By Curtis Skinner
NEW YORK (Reuters) - New York Mayor-elect Bill de Blasio said on Wednesday he has met with three candidates to become the city's next police commissioner, including former commissioner Bill Bratton, but declined to offer a timeline for when he will make his final selection.
De Blasio, who will succeed three-term Mayor Michael Bloomberg at the start of 2014, told reporters he expects police and community relations to get better once he takes office.
"We intend to make an improvement on people's lives quickly," de Blasio said.
He also said passage of a law to expand paid sick leave would be a high priority and hopes to offer pre-kindergarten programs citywide by the start of the next school year.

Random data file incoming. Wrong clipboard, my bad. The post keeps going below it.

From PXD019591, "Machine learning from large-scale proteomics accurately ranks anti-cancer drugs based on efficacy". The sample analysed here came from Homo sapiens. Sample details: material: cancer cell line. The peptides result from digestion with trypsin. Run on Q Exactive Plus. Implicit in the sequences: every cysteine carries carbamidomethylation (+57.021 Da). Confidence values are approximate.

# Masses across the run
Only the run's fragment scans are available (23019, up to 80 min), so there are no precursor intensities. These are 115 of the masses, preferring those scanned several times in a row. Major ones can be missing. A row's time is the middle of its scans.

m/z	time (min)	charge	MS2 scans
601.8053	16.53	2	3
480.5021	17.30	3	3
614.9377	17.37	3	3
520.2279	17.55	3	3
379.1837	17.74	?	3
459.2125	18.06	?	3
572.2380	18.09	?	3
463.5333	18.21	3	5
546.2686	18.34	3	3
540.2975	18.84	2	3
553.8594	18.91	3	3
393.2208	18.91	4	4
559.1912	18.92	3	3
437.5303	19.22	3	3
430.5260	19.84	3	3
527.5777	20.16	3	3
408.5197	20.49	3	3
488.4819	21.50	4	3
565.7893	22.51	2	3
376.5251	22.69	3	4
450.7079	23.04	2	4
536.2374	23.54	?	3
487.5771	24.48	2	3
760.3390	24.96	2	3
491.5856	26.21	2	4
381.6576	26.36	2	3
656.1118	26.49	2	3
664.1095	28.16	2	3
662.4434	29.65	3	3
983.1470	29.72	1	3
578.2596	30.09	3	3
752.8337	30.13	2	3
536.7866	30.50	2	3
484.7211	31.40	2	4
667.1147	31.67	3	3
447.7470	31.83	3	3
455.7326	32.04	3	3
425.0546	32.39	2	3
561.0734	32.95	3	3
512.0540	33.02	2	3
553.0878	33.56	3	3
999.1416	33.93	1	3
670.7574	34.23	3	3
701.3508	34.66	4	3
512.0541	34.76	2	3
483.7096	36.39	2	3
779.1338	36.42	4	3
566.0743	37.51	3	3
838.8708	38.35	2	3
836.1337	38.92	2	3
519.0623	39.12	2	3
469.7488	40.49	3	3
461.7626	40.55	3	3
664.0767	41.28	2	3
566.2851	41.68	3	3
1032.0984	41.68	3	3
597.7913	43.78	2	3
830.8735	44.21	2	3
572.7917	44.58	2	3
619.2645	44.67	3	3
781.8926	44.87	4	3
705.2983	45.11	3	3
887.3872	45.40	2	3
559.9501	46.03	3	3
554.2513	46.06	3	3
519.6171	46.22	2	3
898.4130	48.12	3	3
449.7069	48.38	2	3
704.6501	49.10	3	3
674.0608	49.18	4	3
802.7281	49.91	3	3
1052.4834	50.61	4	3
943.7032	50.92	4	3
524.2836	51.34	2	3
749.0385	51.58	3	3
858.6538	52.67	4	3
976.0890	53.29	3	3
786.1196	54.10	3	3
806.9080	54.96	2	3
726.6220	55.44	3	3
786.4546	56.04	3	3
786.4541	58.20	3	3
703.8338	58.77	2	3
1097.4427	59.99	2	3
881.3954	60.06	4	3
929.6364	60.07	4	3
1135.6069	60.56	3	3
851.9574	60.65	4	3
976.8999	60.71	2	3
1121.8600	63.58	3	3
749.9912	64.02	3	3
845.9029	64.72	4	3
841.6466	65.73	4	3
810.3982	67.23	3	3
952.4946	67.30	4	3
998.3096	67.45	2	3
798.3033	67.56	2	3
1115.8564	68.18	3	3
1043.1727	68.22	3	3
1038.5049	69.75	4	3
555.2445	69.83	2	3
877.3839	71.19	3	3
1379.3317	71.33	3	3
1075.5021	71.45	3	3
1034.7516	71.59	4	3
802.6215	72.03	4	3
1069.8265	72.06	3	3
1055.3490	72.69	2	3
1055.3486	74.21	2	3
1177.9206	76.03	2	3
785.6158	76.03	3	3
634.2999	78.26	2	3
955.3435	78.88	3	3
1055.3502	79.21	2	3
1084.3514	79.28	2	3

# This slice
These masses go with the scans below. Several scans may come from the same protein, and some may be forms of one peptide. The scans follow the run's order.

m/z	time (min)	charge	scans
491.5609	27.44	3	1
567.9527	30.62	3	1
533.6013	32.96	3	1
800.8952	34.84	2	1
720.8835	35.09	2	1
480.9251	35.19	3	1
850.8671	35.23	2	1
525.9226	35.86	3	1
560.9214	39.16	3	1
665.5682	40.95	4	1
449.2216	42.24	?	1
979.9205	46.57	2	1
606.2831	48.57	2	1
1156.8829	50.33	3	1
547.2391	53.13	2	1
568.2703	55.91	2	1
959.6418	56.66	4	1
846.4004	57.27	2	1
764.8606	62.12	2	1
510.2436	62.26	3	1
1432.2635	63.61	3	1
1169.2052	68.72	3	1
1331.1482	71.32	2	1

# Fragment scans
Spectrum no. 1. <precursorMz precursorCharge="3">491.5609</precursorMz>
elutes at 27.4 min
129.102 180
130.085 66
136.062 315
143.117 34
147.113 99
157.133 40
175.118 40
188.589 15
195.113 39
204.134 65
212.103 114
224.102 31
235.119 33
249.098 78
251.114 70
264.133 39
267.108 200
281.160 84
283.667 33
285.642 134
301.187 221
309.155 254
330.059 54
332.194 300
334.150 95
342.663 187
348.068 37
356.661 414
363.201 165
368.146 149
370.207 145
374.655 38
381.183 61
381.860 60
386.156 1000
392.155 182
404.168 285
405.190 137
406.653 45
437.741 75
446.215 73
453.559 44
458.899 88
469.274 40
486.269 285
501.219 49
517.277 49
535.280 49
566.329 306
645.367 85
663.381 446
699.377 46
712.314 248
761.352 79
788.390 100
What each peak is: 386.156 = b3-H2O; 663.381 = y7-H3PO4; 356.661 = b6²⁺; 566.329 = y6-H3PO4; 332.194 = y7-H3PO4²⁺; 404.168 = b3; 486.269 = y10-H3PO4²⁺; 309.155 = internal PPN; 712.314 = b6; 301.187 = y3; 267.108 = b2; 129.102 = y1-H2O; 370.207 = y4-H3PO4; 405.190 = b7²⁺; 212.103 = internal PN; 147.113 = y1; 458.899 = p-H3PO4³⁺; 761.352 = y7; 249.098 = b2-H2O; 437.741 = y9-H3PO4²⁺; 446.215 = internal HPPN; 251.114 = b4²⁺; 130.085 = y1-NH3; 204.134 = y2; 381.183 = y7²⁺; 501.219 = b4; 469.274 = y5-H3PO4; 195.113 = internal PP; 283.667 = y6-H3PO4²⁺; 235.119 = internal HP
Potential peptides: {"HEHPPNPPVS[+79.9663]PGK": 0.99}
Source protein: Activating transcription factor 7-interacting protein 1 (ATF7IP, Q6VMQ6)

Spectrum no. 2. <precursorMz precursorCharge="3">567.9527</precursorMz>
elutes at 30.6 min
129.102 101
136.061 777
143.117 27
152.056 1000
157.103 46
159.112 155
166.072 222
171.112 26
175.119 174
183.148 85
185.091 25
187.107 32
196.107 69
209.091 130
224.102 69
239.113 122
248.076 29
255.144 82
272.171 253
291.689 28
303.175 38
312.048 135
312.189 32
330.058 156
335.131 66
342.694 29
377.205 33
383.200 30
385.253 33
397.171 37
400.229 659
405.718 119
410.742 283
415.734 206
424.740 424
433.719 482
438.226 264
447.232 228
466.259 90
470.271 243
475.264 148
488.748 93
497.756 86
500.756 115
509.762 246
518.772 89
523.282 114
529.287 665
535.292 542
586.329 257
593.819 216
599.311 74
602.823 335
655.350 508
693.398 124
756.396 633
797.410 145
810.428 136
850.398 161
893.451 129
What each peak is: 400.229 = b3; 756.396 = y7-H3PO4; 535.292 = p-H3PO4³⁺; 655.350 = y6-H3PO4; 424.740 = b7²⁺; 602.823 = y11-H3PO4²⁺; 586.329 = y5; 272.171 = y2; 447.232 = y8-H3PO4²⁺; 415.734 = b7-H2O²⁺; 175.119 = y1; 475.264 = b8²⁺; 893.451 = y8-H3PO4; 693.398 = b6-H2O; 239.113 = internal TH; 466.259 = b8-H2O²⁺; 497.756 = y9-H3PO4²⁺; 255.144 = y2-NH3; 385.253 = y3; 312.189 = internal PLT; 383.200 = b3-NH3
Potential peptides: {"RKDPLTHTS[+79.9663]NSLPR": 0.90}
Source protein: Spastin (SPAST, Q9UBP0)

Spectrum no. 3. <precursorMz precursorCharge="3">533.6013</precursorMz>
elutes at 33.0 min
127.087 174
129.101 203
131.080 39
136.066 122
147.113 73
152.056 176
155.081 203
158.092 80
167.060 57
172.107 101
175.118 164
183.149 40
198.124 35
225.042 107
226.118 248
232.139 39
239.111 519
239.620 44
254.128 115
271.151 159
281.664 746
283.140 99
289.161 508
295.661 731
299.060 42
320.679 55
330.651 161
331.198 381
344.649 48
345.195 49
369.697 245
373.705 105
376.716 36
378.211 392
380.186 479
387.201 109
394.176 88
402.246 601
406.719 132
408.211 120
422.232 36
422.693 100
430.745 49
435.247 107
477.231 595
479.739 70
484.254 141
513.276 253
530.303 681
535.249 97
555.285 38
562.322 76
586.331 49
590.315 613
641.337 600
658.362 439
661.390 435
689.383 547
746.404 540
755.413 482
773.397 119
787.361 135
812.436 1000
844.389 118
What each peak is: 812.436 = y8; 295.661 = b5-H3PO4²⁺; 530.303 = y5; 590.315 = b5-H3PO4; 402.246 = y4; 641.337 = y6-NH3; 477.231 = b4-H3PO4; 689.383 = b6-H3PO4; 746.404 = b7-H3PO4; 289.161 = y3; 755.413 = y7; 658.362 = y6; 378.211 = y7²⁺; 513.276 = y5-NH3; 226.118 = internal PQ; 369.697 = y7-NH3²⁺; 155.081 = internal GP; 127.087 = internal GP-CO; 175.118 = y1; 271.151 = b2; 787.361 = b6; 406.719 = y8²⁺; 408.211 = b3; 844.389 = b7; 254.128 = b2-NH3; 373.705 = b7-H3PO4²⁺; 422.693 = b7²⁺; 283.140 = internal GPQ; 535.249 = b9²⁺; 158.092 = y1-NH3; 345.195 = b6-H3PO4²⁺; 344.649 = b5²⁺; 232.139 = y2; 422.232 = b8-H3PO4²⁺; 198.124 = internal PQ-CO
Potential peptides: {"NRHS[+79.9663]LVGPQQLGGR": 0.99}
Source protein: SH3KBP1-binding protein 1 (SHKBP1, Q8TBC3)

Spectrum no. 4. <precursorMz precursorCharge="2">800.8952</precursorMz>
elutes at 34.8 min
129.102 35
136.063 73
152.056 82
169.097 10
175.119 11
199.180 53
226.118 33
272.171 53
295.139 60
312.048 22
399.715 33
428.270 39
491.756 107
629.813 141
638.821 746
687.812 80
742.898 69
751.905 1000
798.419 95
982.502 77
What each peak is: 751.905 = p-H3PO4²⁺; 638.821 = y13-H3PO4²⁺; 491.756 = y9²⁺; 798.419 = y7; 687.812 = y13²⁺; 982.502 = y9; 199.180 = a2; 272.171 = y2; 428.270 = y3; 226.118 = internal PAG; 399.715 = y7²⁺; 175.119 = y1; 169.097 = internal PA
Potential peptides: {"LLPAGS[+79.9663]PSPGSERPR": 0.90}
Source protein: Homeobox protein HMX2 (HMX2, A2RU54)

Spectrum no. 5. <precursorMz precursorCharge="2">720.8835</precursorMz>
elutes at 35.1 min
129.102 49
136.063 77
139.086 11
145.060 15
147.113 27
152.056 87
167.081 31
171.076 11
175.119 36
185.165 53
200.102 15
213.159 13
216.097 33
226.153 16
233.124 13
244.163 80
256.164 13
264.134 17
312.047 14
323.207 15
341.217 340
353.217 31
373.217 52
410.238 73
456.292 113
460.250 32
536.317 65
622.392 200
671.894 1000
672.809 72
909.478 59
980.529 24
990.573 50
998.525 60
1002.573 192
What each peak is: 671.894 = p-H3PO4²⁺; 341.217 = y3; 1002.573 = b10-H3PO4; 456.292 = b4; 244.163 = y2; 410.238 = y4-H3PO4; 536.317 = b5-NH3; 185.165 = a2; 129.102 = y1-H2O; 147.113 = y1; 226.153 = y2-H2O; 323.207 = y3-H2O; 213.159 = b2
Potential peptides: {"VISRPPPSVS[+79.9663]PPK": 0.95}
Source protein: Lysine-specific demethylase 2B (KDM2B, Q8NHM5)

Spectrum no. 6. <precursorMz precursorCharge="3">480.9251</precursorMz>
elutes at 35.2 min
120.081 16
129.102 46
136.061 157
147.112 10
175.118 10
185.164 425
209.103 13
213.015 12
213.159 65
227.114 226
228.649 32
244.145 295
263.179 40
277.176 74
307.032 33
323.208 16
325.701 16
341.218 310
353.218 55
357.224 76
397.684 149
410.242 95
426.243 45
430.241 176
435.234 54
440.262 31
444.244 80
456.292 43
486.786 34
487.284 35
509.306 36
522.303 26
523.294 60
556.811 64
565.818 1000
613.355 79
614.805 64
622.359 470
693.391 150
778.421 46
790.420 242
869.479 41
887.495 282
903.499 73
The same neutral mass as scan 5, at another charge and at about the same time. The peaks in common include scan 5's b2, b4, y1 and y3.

De Blasio has been a harsh critic of the controversial stop-and-frisk police tactic that Bloomberg has maintained is instrumental in keeping down violent crime. Critics say it often amounts to racial profiling.
In addition to Bratton, who served as police commissioner in the 1990s and has also run the Los Angeles and Boston police departments, de Blasio said he has met with the current Chief of Department Phillip Banks III, and Rafael Pinero, the first deputy police commissioner.
De Blasio said he sought Bratton's advice repeatedly over the last year and that the two "have a great deal of agreement on core issues."
Another decision de Blasio has yet to make is whether he and his family will leave their home in Brooklyn and move into Gracie Mansion, the official mayoral residence.
De Blasio said he planned to have a "substantial family discussion" with his wife, Chirlane McCray, and their two teenage children over next week's Thanksgiving holiday.
Bloomberg, a billionaire, never moved into Gracie Mansion, preferring to stay in his townhouse on Manhattan's Upper East Side.
(Writing by Edith Honan; Editing by Ellen Wulfhorst and Gunna Dickson)